I recently attended a meeting in Corvallis about being able to offer a realistic and informed response, within our community, to alt-right speakers and rallies.

The alt-right is either a growing movement in this country, or appears to be so because of the encouragement from high places. Recent demonstrations and media coverage have brought it to the attention of wider society, but the alt-right’s hatred and extreme nationalist attitudes are nothing new. In fact, they have been a potent feature of our national complexion from our very beginnings. If you haven’t been the target of hate and bigotry (count yourself lucky), then you may be part of those who are shocked by what’s been unfolding. However, to many of our citizens of color, this is business as usual. It’s a good thing that we are waking up to this ever-present aspect of our nation’s shadow self.

The Buddha Way emphasizes the potential that we all have to become aware of our blind spots — personal and societal — and to the myths that narrow our ability to embrace the breadth of our world. To wake up to injustice, cruelty and complexity and to be willing to change our minds is crucial if a society is to value all its members.

But it’s easy to be complacent if we are privileged. We can talk ourselves out of doing anything if we cherish an image of ourselves as tolerant and progressive. The great Buddhist Master Dogen emphasizes over and over, that awakening is fine, but has meaning only if it influences how we participate in the world around us. I imagine that most of us would agree with this. One of the things I realized during that meeting was that being a bystander is part of privilege, which isn’t accorded to many of our citizens of color. But if you are overwhelmed by the issues, you can be uncertain how to respond.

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Inn our Buddhist tradition we are admonished not to hide out in some false sense of equanimity. This in actuality can be a form of spiritual bypass, to evade our responsibilities. Yes, it calms our personal waters so that we don’t contribute our own fear and urgency to the collective hysteria; on the other hand, we don’t add anything at all — not our understanding, nor our energy and resources, nor our compassion.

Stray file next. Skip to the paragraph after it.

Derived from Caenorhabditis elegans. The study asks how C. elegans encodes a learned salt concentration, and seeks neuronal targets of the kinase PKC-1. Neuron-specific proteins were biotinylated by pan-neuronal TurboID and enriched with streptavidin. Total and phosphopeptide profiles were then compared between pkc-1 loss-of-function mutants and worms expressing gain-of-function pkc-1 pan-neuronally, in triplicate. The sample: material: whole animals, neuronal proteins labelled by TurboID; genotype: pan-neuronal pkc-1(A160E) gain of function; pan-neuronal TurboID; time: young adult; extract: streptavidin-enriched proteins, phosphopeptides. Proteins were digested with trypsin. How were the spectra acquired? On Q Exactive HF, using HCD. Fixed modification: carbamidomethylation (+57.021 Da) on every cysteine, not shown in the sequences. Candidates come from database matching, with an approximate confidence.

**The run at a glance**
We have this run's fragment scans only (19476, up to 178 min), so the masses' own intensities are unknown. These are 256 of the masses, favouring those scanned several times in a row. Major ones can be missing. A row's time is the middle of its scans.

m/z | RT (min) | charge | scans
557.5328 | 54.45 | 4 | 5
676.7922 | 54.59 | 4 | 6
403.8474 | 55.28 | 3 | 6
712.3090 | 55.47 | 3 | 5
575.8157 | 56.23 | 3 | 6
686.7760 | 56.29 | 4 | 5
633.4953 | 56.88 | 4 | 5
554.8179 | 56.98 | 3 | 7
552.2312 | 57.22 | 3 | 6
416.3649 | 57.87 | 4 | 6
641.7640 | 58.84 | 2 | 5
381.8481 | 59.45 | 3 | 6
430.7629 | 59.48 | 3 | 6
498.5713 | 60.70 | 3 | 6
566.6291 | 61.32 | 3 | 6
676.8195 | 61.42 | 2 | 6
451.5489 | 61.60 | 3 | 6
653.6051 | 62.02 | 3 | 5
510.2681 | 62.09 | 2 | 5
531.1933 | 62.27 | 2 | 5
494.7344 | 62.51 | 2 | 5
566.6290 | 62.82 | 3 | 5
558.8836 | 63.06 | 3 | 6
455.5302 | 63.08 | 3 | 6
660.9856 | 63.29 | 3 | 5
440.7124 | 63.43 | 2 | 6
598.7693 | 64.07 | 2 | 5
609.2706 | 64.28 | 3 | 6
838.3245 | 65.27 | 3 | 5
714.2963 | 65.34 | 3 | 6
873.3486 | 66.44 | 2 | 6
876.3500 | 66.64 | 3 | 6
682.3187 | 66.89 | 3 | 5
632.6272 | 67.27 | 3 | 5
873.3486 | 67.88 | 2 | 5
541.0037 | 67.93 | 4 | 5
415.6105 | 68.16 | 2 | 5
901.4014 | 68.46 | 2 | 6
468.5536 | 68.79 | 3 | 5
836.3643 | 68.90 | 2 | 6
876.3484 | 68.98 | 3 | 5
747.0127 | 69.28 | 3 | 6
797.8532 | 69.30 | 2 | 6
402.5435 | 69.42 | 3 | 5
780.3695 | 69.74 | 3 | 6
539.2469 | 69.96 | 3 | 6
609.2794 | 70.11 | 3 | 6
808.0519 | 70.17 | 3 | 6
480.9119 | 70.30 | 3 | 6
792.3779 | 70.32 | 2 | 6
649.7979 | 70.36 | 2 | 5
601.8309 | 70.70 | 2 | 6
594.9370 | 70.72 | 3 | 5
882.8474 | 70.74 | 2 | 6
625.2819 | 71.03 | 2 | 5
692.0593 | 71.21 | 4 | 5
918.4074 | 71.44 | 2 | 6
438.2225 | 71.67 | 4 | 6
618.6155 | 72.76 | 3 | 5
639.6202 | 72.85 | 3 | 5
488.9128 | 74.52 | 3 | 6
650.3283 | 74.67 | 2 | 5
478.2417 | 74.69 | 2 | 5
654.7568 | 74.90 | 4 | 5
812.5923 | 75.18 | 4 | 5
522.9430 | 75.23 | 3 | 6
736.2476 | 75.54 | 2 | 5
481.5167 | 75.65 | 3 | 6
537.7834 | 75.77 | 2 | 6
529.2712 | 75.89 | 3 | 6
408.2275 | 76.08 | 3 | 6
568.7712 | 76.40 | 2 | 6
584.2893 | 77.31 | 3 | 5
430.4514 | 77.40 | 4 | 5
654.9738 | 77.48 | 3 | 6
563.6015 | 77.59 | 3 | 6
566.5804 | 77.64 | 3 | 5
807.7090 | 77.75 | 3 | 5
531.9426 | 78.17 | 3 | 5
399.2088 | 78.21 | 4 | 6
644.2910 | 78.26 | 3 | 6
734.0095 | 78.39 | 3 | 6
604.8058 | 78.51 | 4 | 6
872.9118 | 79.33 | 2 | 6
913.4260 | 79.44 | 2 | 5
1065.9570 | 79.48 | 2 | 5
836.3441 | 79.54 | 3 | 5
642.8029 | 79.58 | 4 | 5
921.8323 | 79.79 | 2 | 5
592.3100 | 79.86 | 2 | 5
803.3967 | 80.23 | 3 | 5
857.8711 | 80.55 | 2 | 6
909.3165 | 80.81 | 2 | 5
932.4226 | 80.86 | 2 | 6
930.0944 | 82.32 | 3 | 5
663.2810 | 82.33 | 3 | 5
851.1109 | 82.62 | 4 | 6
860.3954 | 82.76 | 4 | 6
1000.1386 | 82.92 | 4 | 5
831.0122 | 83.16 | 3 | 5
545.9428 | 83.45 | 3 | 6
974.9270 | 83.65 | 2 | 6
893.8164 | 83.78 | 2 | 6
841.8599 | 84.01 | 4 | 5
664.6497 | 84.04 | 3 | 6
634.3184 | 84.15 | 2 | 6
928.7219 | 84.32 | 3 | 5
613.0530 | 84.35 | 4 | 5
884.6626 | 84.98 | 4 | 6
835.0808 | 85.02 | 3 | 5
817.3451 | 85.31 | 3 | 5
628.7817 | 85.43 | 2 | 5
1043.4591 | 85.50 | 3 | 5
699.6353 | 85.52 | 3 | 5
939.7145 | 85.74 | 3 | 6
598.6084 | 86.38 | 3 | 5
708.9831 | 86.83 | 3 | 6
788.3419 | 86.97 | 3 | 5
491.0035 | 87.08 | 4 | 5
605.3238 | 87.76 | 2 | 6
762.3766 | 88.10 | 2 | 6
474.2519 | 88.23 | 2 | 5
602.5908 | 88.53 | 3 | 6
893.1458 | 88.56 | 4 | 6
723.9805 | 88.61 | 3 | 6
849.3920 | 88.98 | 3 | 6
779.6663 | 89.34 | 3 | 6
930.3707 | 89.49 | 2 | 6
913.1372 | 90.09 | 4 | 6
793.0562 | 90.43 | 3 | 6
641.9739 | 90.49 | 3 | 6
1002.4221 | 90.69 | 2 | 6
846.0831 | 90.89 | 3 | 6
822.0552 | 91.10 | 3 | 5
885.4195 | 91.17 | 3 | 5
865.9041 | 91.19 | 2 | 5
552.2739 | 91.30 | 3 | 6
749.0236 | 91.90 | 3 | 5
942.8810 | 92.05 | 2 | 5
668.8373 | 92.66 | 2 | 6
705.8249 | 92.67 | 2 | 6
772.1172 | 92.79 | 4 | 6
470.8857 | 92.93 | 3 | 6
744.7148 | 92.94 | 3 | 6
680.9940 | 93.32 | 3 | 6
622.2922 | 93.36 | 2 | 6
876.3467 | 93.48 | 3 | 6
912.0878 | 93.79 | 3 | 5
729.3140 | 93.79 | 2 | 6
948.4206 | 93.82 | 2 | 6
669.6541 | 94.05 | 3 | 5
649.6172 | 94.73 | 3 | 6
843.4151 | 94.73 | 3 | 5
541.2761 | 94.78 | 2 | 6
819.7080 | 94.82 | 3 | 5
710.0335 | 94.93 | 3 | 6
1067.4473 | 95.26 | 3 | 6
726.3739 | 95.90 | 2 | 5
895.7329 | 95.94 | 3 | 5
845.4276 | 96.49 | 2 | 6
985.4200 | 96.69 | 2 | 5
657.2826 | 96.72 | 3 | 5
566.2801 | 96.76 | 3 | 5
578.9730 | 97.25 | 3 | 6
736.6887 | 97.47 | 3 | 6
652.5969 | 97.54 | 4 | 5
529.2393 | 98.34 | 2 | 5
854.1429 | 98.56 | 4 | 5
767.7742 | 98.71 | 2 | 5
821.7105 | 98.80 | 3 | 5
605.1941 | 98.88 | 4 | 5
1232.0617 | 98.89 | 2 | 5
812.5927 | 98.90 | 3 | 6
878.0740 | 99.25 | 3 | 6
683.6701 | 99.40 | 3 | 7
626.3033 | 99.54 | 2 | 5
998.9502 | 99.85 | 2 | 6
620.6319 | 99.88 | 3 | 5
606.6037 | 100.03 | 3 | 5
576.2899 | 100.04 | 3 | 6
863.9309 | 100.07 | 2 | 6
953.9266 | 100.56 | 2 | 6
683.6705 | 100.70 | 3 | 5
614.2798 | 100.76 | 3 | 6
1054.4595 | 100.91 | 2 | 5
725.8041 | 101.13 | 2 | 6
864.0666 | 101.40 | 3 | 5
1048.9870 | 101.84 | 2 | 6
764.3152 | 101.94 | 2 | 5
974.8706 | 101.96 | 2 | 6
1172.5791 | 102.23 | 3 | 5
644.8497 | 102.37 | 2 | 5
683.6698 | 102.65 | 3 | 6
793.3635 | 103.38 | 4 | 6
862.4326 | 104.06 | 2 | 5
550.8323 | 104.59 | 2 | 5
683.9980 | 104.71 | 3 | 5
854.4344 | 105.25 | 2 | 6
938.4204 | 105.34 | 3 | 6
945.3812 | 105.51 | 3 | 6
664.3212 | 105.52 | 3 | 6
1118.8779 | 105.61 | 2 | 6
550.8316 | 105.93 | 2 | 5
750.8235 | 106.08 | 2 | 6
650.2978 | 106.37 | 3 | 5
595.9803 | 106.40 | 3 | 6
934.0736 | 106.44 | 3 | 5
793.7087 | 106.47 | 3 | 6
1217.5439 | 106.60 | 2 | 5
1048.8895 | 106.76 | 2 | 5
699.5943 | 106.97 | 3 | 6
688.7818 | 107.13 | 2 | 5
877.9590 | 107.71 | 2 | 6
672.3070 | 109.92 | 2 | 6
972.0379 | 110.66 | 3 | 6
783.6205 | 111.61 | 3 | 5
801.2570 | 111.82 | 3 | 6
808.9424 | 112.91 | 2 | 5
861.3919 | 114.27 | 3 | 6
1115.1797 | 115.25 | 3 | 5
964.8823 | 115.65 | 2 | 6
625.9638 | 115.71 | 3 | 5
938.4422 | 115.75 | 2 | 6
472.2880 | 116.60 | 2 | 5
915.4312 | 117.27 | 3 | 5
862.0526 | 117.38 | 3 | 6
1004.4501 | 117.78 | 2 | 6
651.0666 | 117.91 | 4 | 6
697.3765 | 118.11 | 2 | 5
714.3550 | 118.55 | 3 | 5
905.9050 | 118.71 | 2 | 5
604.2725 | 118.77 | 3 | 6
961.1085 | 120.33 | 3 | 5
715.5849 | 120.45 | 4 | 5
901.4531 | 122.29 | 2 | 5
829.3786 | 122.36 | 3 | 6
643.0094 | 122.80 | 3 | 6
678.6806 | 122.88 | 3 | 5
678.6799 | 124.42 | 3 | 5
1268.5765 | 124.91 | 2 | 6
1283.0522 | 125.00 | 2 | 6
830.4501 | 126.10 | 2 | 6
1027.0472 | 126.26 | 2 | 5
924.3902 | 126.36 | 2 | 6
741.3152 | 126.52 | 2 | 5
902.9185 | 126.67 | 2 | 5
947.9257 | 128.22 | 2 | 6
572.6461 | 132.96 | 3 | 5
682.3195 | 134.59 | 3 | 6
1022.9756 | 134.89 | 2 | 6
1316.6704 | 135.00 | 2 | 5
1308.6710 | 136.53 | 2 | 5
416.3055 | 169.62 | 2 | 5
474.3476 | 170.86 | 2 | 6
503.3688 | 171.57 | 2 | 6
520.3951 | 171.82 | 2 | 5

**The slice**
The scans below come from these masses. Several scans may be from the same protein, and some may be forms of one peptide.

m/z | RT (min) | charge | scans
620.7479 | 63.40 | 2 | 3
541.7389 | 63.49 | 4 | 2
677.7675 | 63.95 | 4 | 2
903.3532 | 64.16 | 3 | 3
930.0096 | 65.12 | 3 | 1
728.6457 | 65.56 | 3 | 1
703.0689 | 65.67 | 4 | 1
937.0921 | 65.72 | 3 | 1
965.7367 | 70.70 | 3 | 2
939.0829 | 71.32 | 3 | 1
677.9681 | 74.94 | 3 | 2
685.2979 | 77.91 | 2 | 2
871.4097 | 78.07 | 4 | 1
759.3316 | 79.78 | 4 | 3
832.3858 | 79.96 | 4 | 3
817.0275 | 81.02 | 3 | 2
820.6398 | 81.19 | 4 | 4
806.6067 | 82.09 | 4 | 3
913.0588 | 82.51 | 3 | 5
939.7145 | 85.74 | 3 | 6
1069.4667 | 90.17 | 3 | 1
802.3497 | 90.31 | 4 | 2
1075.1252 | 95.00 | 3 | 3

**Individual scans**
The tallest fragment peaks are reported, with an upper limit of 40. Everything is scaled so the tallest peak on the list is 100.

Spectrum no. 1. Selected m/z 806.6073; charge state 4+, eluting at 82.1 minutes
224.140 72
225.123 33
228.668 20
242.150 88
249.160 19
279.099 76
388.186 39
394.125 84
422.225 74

There are a couple of thoughts that spur me on to more social engagement. One is that the tone of resistance to hate right now is itself mostly an expression of hate — equal and opposite hatred. This just increases the amount of animosity in the world and doesn’t change anything. It offers no bridge, no vision, no healing. There is no listening or dignity amidst shouting so loud and activity so frenetic. Yet not to stand up to blind hatred will do nothing to stem it. We have seen how unchallenged movements of hatred and exclusion can sweep entire nations into currents of brutality and atrocity.

So each of us has a responsibility to engage and respond, with our whole heart and sober, mature wisdom. If we react impulsively, or hide out from fear, we add to the alienation that underlies so much of this movement, thus spiraling us all further down the hole. But if we can respond from an awareness of the vulnerability that marks everyone’s life, and promote conditions for a caring civic life, we may be able to act in ways that keep the community from rupturing and propel us toward greater humanity.

Abby Terris is senior teacher of the Corvallis Zen Circle, Sangha Jewel Temple. She has been practicing Zen Buddhism for 40 years and teaching it for nearly 20. She also co-leads Buddhist retreats at Great Vow Zen Monastery in Clatskanie and at Empty Field Zendo in Eugene. She is a psychotherapist in private practice in Corvallis and mother of two grown daughters.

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